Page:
Disturbing case comes to an end
Craig man sentenced in former solicitation case
December 31, 2008
These are some of the words attorneys, a judge and a potential victim used Tuesday afternoon to describe allegations made against an 18-year-old Craig man who plotted to kill two people and attempted to persuade a minor to help him.
William Kurtis Baird, currently in custody at the Moffat County Jail, agreed to a plea deal in November with the 14th Judicial District Attorney’s Office. He appeared Tuesday in Moffat County District Court for a sentencing hearing before Judge Shelley Hill.
Baird had pleaded guilty to contributing to the delinquency of a minor, a Class 4 felony.
In exchange, the District Attorney’s Office dismissed a solicitation to commit murder charge, a Class 2 felony.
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He was sentenced to three years’ community corrections, the same recommendation made in a pre-sentencing report.
As deputy district attorney Jeremy Snow pointed out Tuesday in court, the Baird case was not a “run of the mill” contributing to the delinquency of a minor conviction.
Circumstances of the case explain his statement.
Baird was arrested in September after a joint investigation between the Craig Police Department and the All Crimes Enforcement Team. Authorities contend Baird tried coaxing a 17-year-old to help him shoot and kill two men, a 56-year-old man and his 18-year-old son.
The minor tipped authorities to Baird.
Baird, authorities learned, wrote out a “hit list” of his two targeted victims, a list of equipment needed – including a sniper rifle and a pistol with a silencer – and an escape route.
During an interview with investigators, Baird essentially confessed to the plot to kill the two men. From there, according to an arrest affidavit, the case turned more unusual.
Baird told investigators he’d killed before, at the behest of the U.S. government.
He said, according to the affidavit, that he and his brother had operated a bounty hunting business called “Git-R-Done, Got-R-Dead,” and that he was aware of a covert military installation on Black Mountain called Area 48.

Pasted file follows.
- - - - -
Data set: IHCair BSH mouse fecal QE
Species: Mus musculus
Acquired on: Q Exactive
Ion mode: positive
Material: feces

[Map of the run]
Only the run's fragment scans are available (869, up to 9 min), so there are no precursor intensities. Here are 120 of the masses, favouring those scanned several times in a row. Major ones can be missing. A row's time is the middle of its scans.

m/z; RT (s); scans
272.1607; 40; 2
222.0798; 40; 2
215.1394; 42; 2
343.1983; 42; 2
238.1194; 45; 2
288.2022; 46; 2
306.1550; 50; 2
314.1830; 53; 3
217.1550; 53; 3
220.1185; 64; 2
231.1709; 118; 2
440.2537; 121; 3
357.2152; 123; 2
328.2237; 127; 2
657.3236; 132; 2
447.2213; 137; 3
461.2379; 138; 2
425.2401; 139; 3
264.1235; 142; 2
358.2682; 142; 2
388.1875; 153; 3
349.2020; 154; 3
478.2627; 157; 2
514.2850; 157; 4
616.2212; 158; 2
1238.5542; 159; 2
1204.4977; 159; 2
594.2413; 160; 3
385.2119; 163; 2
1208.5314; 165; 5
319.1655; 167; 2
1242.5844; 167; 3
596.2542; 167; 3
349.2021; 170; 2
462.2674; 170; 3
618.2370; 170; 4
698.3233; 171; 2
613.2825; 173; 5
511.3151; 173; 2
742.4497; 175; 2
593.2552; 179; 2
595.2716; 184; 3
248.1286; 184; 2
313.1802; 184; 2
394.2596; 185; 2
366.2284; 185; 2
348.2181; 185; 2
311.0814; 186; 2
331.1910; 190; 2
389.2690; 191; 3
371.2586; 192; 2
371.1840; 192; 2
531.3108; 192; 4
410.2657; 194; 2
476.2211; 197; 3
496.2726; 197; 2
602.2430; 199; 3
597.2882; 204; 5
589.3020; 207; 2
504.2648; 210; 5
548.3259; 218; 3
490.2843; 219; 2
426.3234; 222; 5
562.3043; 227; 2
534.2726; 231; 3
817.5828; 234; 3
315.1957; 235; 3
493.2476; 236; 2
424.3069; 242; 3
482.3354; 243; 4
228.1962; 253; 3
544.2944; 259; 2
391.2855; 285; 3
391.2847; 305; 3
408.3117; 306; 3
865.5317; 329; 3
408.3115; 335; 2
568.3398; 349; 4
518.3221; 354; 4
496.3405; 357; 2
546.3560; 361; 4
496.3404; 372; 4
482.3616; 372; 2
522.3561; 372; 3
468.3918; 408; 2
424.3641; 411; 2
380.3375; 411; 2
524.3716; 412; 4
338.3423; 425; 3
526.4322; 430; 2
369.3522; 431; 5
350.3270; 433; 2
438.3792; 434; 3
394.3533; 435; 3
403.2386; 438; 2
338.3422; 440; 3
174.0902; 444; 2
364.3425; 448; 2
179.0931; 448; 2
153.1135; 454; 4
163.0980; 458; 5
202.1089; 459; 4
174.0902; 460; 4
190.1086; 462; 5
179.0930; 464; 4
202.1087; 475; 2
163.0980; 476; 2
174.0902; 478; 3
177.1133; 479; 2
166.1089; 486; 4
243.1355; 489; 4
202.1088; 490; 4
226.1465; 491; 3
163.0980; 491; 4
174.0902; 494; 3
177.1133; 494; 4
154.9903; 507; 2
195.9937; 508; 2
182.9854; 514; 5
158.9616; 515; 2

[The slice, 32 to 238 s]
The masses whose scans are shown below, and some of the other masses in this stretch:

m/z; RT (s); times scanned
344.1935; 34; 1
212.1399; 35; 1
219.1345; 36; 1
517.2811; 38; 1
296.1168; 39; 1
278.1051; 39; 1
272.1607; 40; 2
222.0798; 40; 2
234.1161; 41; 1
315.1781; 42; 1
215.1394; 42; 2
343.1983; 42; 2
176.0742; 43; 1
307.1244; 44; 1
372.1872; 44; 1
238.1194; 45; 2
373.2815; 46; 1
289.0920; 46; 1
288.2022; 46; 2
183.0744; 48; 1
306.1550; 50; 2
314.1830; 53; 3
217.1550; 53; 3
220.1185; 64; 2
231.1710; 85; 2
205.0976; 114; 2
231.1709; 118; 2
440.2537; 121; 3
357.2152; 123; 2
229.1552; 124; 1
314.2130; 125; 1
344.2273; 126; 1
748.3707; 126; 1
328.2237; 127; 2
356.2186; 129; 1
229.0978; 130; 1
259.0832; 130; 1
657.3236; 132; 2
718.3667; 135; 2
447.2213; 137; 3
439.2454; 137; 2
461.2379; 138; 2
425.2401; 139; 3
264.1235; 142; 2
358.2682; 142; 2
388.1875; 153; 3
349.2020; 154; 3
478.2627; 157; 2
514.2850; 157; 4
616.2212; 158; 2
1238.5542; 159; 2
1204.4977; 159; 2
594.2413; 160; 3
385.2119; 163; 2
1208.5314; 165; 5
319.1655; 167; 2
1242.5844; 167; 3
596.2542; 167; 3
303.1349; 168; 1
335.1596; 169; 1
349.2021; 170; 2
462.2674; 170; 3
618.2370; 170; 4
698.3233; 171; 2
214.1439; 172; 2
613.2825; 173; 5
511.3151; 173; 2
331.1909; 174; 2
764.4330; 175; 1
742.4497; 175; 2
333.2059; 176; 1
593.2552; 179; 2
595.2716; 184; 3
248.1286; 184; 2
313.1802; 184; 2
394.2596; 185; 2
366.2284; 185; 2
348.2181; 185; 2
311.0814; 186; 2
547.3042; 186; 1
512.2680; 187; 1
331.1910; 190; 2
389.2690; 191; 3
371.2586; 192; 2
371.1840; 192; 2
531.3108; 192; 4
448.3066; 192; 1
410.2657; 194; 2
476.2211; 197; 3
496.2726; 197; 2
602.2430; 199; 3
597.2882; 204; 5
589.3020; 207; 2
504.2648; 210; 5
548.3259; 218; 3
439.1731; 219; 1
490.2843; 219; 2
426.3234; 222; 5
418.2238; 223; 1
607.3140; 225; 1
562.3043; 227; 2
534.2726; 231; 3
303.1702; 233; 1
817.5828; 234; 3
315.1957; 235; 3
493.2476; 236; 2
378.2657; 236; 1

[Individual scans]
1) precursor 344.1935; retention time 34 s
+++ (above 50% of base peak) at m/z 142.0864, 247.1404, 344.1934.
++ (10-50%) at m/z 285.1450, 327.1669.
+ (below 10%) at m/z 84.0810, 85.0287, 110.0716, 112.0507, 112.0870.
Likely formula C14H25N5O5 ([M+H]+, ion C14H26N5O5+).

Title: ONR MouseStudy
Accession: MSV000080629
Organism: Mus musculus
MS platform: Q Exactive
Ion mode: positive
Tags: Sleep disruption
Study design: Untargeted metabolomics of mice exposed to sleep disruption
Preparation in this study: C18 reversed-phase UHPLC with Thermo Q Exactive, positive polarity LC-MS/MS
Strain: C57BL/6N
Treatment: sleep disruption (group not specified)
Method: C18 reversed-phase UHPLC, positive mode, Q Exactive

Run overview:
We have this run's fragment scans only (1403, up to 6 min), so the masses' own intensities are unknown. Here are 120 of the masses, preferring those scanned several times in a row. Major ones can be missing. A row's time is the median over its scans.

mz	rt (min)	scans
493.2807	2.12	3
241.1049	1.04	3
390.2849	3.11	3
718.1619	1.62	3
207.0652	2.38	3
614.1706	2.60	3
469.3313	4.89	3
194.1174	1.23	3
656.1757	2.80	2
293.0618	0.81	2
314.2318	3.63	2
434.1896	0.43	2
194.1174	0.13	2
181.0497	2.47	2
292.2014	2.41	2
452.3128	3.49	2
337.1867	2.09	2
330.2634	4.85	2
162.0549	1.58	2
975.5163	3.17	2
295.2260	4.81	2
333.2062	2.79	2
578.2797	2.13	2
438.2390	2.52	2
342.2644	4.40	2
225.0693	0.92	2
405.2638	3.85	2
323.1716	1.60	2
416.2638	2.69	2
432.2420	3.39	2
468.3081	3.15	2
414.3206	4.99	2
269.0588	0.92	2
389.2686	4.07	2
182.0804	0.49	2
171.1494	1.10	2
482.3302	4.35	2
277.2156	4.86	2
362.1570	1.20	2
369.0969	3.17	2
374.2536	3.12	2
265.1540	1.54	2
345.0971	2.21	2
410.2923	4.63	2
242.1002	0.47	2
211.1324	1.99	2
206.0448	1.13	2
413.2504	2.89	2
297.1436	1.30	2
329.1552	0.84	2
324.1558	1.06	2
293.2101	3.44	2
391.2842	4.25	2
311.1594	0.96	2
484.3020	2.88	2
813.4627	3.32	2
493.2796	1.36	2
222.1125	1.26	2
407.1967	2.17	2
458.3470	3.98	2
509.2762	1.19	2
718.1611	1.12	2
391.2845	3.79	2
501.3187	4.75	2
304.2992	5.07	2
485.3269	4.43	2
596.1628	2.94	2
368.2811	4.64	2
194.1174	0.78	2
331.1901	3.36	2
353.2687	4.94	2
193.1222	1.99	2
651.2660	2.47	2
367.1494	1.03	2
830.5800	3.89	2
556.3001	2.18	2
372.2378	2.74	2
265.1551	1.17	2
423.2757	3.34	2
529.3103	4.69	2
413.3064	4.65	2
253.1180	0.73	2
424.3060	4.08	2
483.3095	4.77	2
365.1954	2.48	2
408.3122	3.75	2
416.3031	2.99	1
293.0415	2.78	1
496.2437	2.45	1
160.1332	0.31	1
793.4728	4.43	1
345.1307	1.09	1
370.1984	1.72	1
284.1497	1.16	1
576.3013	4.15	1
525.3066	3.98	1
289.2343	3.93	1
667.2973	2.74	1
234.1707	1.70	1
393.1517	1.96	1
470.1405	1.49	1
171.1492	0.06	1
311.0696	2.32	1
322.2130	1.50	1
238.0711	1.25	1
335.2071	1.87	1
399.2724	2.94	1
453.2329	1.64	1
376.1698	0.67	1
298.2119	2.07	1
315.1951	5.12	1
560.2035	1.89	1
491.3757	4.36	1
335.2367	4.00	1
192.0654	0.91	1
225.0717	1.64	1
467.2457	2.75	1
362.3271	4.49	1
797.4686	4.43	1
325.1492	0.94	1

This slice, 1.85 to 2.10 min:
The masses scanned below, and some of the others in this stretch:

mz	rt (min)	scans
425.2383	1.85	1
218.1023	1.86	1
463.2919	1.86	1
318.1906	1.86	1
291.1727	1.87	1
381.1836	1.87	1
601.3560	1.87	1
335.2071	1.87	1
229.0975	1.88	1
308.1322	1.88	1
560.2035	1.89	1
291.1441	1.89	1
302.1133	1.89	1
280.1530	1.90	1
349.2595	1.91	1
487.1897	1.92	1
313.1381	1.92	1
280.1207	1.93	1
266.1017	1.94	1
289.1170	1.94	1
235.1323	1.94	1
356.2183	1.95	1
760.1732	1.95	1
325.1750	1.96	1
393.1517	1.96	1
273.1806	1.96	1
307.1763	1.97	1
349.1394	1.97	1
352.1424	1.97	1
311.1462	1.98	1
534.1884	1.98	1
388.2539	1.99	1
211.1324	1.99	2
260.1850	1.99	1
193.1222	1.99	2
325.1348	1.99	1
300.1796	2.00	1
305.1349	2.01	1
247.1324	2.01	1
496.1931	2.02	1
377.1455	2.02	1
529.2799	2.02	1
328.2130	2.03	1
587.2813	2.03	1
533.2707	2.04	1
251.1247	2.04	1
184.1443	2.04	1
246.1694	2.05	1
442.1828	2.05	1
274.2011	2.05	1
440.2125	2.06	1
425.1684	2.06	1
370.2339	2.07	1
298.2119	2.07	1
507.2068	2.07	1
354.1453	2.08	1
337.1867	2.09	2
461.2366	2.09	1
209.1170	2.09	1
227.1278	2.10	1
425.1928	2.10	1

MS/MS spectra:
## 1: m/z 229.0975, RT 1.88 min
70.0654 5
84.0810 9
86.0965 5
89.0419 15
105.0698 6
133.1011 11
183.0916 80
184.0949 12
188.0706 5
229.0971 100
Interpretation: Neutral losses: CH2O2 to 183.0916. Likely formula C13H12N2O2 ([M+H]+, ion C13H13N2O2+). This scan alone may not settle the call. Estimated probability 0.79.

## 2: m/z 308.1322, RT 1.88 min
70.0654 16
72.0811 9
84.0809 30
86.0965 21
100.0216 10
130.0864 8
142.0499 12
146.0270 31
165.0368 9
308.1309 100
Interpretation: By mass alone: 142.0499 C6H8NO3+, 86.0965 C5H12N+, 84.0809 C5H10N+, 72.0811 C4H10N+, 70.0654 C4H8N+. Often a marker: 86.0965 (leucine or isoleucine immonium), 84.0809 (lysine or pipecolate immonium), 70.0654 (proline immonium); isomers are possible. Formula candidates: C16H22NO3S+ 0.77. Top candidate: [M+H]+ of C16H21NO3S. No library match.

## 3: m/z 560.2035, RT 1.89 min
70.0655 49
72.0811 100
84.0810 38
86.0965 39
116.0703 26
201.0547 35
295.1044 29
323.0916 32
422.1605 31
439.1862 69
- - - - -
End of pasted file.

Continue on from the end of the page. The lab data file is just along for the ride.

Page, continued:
Baird’s competency was not challenged during the case, though the issue was raised by both attorneys Tuesday.
In his address to the court, Snow acknowledged that Baird is “troubled at the very least.” Still, the defendant “took some steps down the path to a horrendous crime.”
He recommended Hill sentence Baird to six years of community corrections, which he would serve at Correctional Alternative Placement Services in Craig.
Baird’s attorney, public defender Sheryl Uhlmann, told the court her client needs mental health treatment. She said his statements to investigators “appear to be delusional.”
She said her client, who didn’t graduate high school, lacked the necessary “sophistication” to carry out the murders. Items he had written out on the list, including the weapons, were never acquired, she added.
“Mr. Baird did not have the cognitive ability : to complete this offense,” Uhlmann said, describing Baird as a “young man who needs treatment, help and support.”
She asked the court to sentence Baird to probation, and said his parents, who live in Routt County and were in court Tuesday, agreed to supervise him and ensure he gets the help he needs.
Snow countered Uhlmann’s claim of Baird lacking the “sophistication” necessary to commit the murders. One look at the list was enough to convince him, he said.
“I didn’t know half of these things,” said Snow, adding that he’s a hunter and a fan of military history, “until I was involved in this case.”
Judge Hill also heard from one of the targeted victims, the 56-year-old man.
“I hope he realizes what’s he done is wrong,” the man said, adding that he wants Baird to receive mental help.
“I sure don’t want him around my house or any place in the vicinity.”
Baird, wearing county jail blues, addressed the judge before she handed down sentencing.
“I would like to apologize to the court for what I’ve done,” said Baird, who’s been in custody for 111 days.
“I have learned : that I won’t ever do this again.”
Hill was blunt with Baird. She called the case “very frightening,” and said it was “way too serious” for probation.
The judge complied with a recommendation in Baird’s pre-sentencing report and sentenced him to three years’ at CAPS, with credit for time already served.
“I’m really hopeful you’ll follow all the terms and conditions,” Hill said. She warned that any infraction of those terms and conditions would entail her “signing a piece of paper and you’re off to (prison).”
The judge also said she would research the legality of instituting a permanent protection order banning Baird from having any contact with the two potential victims.